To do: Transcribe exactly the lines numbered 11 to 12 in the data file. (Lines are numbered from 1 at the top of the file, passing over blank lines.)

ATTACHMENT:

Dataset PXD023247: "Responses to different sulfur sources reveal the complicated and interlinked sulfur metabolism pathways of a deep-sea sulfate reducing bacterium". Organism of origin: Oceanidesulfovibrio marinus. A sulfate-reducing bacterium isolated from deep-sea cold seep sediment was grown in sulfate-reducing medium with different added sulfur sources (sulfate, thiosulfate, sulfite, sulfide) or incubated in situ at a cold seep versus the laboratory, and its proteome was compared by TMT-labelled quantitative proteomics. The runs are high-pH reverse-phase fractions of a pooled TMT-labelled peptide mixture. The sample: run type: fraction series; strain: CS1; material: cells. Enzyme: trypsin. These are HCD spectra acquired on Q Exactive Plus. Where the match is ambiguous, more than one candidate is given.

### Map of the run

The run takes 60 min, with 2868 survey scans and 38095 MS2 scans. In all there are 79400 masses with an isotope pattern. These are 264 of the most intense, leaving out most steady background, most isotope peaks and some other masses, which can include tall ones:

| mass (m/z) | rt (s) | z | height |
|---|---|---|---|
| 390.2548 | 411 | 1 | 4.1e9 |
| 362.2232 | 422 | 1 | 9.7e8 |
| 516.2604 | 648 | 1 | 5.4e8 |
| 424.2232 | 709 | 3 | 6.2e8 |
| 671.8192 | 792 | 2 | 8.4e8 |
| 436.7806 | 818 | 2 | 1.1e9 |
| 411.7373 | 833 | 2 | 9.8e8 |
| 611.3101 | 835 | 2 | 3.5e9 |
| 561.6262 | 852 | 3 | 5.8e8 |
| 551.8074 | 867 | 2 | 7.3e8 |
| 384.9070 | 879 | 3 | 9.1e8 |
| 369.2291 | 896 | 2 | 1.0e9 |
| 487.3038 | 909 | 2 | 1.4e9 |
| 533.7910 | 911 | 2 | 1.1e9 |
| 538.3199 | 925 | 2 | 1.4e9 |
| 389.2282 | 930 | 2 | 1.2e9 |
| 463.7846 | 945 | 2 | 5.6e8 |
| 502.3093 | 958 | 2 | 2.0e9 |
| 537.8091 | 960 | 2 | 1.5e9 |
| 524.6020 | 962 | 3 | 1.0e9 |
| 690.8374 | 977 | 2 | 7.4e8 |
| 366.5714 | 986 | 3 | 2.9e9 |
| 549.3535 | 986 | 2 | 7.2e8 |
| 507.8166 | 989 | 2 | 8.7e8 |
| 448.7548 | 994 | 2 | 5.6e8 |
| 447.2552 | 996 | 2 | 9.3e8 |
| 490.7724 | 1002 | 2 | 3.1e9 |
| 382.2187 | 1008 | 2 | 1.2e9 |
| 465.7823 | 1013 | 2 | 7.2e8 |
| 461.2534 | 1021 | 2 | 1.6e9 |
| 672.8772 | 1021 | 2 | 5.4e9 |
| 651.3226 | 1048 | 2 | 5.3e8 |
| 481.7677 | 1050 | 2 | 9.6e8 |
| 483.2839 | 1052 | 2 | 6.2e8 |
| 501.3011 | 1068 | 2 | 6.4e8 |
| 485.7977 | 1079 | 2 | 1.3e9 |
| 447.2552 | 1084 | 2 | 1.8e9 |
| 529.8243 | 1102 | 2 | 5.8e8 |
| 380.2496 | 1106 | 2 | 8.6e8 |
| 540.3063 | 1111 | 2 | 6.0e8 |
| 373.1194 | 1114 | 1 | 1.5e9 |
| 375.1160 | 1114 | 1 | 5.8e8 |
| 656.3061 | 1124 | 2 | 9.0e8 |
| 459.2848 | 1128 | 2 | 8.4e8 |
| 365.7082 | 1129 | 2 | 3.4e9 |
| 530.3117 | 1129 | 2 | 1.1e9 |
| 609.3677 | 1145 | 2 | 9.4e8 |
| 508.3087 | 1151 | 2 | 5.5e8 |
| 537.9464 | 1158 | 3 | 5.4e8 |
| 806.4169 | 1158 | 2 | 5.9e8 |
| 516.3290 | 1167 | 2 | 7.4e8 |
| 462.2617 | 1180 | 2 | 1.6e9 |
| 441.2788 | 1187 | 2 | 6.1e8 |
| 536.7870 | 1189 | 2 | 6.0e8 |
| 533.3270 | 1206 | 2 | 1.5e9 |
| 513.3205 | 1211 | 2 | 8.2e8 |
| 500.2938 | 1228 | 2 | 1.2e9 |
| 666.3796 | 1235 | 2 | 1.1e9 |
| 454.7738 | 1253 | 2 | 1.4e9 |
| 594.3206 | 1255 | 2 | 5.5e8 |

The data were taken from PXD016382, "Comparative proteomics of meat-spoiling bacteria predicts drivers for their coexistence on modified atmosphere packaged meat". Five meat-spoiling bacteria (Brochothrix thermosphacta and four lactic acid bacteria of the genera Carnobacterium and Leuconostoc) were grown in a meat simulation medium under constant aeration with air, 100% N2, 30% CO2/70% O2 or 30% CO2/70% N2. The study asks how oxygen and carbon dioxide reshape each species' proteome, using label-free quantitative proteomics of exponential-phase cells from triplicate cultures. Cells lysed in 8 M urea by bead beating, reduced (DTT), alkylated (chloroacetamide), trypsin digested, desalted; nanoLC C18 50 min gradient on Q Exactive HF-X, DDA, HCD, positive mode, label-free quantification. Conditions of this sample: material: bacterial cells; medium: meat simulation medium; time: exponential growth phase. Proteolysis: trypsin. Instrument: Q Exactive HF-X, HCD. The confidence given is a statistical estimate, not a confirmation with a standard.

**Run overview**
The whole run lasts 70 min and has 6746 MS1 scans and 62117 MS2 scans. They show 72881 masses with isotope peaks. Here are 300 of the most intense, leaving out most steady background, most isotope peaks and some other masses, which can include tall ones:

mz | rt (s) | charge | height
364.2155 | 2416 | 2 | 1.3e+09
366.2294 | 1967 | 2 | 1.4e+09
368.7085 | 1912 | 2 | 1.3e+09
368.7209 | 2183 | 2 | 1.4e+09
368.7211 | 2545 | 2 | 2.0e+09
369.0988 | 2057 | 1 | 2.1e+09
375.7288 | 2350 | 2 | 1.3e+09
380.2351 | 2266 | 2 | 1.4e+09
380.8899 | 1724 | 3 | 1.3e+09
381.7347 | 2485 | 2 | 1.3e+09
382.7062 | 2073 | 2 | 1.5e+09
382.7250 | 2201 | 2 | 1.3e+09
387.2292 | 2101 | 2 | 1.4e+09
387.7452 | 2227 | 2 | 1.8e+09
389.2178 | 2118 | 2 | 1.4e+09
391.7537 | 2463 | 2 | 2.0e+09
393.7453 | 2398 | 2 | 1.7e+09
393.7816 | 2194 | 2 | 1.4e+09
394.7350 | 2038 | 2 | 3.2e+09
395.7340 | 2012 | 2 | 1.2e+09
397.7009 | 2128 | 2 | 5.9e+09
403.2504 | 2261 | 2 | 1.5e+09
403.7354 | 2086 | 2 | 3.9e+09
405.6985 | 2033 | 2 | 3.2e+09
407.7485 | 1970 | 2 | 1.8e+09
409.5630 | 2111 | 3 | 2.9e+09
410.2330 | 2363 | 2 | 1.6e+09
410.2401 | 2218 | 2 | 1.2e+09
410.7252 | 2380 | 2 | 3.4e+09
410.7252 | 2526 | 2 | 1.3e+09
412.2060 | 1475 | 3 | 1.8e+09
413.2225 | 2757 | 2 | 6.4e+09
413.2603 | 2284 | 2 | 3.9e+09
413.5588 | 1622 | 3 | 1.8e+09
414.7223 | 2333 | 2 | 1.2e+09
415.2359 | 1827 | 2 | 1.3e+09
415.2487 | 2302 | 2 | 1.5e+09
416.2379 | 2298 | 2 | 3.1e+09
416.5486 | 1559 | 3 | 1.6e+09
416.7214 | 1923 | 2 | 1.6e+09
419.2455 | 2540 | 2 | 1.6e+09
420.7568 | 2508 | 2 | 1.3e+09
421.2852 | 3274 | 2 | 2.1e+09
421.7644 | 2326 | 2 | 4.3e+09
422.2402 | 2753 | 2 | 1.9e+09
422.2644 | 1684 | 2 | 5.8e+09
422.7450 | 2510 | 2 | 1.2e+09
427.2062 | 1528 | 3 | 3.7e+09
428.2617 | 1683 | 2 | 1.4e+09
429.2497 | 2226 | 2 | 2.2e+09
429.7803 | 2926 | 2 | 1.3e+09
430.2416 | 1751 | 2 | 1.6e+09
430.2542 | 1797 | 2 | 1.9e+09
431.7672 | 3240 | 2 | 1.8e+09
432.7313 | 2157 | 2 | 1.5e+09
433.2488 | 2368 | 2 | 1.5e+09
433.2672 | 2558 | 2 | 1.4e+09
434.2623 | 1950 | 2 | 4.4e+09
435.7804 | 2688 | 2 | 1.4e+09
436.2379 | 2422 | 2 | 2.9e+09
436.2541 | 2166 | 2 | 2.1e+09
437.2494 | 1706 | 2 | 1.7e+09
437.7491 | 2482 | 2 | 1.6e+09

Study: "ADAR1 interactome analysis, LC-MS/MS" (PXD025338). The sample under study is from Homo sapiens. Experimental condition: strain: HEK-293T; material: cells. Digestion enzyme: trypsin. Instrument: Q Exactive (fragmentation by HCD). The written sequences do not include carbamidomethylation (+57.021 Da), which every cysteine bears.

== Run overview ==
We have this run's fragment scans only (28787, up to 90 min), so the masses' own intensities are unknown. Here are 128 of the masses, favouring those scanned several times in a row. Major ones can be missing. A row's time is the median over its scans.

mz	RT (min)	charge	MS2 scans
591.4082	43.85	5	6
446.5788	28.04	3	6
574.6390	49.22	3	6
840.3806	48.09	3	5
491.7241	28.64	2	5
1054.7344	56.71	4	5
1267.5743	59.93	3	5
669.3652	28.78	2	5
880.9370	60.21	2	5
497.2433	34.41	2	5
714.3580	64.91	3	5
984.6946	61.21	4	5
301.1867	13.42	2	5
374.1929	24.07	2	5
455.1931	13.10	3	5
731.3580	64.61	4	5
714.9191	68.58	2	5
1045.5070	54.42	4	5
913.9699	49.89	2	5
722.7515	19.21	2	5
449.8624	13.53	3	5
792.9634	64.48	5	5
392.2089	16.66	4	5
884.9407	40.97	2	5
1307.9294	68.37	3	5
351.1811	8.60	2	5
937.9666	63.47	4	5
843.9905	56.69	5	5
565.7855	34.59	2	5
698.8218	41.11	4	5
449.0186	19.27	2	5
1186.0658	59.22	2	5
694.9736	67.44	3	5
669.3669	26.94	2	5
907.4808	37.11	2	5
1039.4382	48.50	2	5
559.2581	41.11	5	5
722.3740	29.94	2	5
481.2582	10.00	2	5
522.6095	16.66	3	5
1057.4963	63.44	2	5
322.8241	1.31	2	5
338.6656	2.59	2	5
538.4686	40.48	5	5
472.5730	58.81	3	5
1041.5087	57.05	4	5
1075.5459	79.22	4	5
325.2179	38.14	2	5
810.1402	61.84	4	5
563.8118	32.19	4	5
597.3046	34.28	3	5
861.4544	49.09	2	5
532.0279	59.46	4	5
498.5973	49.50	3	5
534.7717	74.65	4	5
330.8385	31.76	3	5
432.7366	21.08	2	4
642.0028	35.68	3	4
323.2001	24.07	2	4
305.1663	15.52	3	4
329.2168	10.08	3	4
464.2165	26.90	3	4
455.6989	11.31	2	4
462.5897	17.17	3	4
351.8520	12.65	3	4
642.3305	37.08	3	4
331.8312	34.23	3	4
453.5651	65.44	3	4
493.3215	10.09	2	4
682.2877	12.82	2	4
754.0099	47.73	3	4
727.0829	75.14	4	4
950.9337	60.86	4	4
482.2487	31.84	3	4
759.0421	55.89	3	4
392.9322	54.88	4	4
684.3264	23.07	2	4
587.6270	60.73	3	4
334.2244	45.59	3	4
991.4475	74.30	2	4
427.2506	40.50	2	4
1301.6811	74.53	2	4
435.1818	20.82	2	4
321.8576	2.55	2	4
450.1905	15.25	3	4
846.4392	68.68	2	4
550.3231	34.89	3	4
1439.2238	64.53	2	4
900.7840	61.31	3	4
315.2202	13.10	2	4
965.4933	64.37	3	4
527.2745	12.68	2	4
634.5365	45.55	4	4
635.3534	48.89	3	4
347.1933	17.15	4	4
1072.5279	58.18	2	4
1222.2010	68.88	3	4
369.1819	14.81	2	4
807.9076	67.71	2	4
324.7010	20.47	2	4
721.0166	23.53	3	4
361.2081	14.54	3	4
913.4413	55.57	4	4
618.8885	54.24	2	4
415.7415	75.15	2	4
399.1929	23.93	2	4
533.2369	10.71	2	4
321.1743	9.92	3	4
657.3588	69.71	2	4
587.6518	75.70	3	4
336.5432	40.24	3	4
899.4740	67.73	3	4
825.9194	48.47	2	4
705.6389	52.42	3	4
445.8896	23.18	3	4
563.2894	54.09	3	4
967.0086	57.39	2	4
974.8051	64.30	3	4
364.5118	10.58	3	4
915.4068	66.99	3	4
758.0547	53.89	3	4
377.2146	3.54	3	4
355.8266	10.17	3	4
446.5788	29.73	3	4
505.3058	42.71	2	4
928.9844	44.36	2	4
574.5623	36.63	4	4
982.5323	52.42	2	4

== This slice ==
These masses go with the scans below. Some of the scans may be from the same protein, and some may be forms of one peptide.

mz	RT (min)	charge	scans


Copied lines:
| 436.7806 | 818 | 2 | 1.1e9 |
| 411.7373 | 833 | 2 | 9.8e8 |